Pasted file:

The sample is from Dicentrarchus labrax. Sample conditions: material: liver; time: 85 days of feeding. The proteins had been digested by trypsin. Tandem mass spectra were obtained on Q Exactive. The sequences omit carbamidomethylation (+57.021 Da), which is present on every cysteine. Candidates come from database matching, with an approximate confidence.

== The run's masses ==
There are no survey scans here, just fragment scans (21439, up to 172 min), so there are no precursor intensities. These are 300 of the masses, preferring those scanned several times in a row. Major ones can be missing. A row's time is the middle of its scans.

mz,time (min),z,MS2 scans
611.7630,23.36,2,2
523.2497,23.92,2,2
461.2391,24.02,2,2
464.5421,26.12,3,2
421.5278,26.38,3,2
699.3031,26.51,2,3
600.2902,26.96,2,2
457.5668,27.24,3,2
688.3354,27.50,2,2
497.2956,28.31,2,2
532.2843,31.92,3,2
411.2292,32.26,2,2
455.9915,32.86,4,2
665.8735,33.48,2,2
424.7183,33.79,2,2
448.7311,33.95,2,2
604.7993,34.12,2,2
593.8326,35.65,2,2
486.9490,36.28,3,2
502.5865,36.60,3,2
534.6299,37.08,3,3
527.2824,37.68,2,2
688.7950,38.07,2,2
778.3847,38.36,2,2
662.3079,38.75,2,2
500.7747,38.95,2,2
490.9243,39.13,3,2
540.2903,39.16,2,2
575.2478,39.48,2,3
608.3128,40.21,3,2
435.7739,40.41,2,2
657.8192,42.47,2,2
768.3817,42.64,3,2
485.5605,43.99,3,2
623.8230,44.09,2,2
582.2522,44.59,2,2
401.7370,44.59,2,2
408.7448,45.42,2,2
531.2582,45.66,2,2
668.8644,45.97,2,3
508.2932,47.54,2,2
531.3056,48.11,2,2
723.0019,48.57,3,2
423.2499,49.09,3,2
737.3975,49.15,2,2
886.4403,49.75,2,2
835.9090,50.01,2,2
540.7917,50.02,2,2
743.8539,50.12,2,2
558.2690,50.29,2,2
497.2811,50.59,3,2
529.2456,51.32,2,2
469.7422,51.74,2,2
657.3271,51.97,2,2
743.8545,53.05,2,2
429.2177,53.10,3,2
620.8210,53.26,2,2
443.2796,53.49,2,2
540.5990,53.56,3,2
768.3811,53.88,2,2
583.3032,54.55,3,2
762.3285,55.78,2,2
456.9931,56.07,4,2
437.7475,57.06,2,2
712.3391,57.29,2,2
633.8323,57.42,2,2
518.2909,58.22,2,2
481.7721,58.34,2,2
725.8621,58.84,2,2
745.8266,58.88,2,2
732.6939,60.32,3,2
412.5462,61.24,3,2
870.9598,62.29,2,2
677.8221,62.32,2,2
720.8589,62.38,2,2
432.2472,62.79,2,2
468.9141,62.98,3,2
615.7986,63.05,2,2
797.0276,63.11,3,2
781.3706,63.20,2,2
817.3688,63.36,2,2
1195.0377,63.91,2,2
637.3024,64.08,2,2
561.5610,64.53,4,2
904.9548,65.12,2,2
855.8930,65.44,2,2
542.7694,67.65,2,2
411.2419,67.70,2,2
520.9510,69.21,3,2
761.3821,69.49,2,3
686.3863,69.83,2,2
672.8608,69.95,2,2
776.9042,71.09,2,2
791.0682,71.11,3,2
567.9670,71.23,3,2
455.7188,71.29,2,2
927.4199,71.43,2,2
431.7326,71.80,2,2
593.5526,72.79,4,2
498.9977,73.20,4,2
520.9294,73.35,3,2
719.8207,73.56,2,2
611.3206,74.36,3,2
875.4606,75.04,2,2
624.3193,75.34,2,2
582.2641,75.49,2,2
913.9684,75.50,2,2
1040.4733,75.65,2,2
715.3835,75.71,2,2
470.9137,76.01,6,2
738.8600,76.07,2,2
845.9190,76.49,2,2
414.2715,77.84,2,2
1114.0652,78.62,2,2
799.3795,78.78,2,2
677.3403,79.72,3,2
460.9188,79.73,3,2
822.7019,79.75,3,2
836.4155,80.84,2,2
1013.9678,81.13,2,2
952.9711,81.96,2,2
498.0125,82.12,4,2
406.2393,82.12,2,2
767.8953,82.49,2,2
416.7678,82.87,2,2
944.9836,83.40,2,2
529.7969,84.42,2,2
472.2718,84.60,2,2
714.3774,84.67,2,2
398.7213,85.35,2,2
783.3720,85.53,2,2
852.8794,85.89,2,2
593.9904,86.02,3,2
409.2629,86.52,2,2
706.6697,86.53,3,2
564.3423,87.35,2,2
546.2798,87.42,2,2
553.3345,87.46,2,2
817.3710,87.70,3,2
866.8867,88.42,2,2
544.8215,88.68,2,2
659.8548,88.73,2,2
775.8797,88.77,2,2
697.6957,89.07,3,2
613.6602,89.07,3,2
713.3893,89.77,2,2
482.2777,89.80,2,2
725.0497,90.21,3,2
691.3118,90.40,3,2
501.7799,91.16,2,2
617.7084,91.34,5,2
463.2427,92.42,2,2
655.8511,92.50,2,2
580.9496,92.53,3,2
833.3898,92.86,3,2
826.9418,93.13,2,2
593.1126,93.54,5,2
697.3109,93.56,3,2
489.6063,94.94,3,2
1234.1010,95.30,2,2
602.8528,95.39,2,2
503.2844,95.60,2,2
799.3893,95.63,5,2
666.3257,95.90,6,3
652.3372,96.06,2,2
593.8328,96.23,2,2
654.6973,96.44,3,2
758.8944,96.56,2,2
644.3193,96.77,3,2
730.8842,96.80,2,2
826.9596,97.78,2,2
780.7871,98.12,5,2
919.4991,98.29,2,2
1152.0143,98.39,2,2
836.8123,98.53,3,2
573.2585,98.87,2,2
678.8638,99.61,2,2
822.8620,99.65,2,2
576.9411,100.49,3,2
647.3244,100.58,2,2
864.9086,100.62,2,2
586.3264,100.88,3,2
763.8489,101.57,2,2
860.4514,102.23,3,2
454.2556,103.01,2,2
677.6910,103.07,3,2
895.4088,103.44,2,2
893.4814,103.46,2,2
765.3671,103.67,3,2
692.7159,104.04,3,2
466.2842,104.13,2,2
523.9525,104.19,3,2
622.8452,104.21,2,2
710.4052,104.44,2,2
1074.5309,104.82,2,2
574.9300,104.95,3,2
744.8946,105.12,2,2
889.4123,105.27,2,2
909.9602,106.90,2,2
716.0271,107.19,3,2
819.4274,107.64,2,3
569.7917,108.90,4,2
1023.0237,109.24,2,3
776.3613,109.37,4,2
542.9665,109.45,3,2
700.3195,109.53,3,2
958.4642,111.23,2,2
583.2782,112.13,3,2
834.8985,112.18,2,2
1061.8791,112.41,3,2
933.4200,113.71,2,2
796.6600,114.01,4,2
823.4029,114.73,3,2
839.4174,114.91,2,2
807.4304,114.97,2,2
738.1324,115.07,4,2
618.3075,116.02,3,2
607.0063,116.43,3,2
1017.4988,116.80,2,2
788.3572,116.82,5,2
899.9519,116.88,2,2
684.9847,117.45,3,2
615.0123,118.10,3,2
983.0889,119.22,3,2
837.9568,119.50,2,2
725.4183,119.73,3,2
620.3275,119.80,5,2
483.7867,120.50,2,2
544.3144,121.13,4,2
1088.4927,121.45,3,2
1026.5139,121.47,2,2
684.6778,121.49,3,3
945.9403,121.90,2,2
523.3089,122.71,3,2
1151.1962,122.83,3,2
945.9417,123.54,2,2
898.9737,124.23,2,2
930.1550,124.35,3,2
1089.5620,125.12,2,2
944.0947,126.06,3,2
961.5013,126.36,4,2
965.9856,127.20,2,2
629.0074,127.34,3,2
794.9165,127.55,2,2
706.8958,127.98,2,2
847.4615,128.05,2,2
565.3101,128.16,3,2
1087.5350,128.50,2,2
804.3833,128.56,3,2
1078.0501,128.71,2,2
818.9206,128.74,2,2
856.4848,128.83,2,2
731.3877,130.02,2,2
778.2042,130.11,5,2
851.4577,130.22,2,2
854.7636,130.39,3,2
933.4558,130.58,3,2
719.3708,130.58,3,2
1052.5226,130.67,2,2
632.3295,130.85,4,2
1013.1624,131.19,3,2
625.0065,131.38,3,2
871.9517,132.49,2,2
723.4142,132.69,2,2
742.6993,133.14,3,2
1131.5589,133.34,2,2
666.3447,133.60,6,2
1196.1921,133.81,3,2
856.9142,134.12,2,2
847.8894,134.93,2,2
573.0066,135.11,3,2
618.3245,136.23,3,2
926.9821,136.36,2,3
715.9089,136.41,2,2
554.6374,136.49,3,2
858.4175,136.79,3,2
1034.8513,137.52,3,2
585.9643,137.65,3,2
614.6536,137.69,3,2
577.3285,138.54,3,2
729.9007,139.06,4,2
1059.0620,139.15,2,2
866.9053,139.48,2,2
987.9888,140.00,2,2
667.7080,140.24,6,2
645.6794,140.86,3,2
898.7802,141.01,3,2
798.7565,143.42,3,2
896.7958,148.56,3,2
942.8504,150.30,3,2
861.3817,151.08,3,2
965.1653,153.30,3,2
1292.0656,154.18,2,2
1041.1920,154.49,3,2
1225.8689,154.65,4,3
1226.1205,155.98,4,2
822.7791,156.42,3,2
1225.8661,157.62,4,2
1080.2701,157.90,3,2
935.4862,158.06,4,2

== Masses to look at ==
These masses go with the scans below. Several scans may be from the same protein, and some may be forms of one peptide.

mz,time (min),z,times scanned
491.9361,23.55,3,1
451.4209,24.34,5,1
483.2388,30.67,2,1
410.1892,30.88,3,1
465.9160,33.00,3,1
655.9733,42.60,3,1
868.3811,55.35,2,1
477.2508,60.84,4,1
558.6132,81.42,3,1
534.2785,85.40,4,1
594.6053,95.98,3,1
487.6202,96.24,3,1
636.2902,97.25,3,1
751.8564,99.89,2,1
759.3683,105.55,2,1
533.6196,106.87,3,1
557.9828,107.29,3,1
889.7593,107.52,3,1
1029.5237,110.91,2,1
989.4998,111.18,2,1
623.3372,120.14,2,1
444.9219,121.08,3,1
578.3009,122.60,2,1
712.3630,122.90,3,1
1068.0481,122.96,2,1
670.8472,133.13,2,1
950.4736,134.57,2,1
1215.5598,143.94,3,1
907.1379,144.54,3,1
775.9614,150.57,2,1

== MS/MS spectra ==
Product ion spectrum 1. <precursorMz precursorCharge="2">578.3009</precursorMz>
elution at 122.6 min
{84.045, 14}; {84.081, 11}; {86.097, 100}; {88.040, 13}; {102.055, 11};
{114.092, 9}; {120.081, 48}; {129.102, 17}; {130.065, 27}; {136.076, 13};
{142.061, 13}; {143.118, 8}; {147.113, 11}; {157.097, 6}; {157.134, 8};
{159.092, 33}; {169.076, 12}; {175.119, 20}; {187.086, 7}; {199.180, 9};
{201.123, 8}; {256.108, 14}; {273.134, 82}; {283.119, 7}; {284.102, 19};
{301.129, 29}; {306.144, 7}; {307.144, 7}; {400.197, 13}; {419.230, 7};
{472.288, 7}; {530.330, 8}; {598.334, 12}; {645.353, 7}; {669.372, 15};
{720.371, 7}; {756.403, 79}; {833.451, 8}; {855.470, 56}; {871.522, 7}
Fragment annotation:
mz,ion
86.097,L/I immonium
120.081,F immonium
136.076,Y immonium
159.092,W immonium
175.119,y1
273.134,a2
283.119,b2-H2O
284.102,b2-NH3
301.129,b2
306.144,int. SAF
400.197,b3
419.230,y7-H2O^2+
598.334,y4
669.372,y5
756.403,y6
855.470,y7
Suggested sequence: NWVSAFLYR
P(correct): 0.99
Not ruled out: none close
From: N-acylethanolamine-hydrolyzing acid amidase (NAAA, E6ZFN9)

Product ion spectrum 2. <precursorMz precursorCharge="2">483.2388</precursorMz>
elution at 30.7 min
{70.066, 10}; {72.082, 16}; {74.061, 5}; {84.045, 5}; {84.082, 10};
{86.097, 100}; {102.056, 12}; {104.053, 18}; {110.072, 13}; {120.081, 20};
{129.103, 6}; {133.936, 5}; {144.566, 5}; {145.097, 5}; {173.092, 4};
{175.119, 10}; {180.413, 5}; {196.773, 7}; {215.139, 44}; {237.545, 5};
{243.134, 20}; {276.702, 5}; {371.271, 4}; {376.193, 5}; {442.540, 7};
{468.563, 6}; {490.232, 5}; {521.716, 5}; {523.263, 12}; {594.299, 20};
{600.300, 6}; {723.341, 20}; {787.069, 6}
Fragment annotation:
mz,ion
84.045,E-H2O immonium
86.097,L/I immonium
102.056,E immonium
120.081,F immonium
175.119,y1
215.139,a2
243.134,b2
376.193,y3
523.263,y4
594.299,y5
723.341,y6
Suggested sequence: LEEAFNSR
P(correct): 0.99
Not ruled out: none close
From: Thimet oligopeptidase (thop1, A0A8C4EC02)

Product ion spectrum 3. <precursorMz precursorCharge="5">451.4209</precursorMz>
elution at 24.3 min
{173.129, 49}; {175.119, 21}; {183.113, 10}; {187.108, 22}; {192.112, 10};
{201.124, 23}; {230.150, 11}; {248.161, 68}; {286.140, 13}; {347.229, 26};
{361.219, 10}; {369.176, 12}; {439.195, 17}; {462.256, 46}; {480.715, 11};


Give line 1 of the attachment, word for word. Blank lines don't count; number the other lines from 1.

The sample is from Dicentrarchus labrax. Sample conditions: material: liver; time: 85 days of feeding. The proteins had been digested by trypsin. Tandem mass spectra were obtained on Q Exactive. The sequences omit carbamidomethylation (+57.021 Da), which is present on every cysteine. Candidates come from database matching, with an approximate confidence.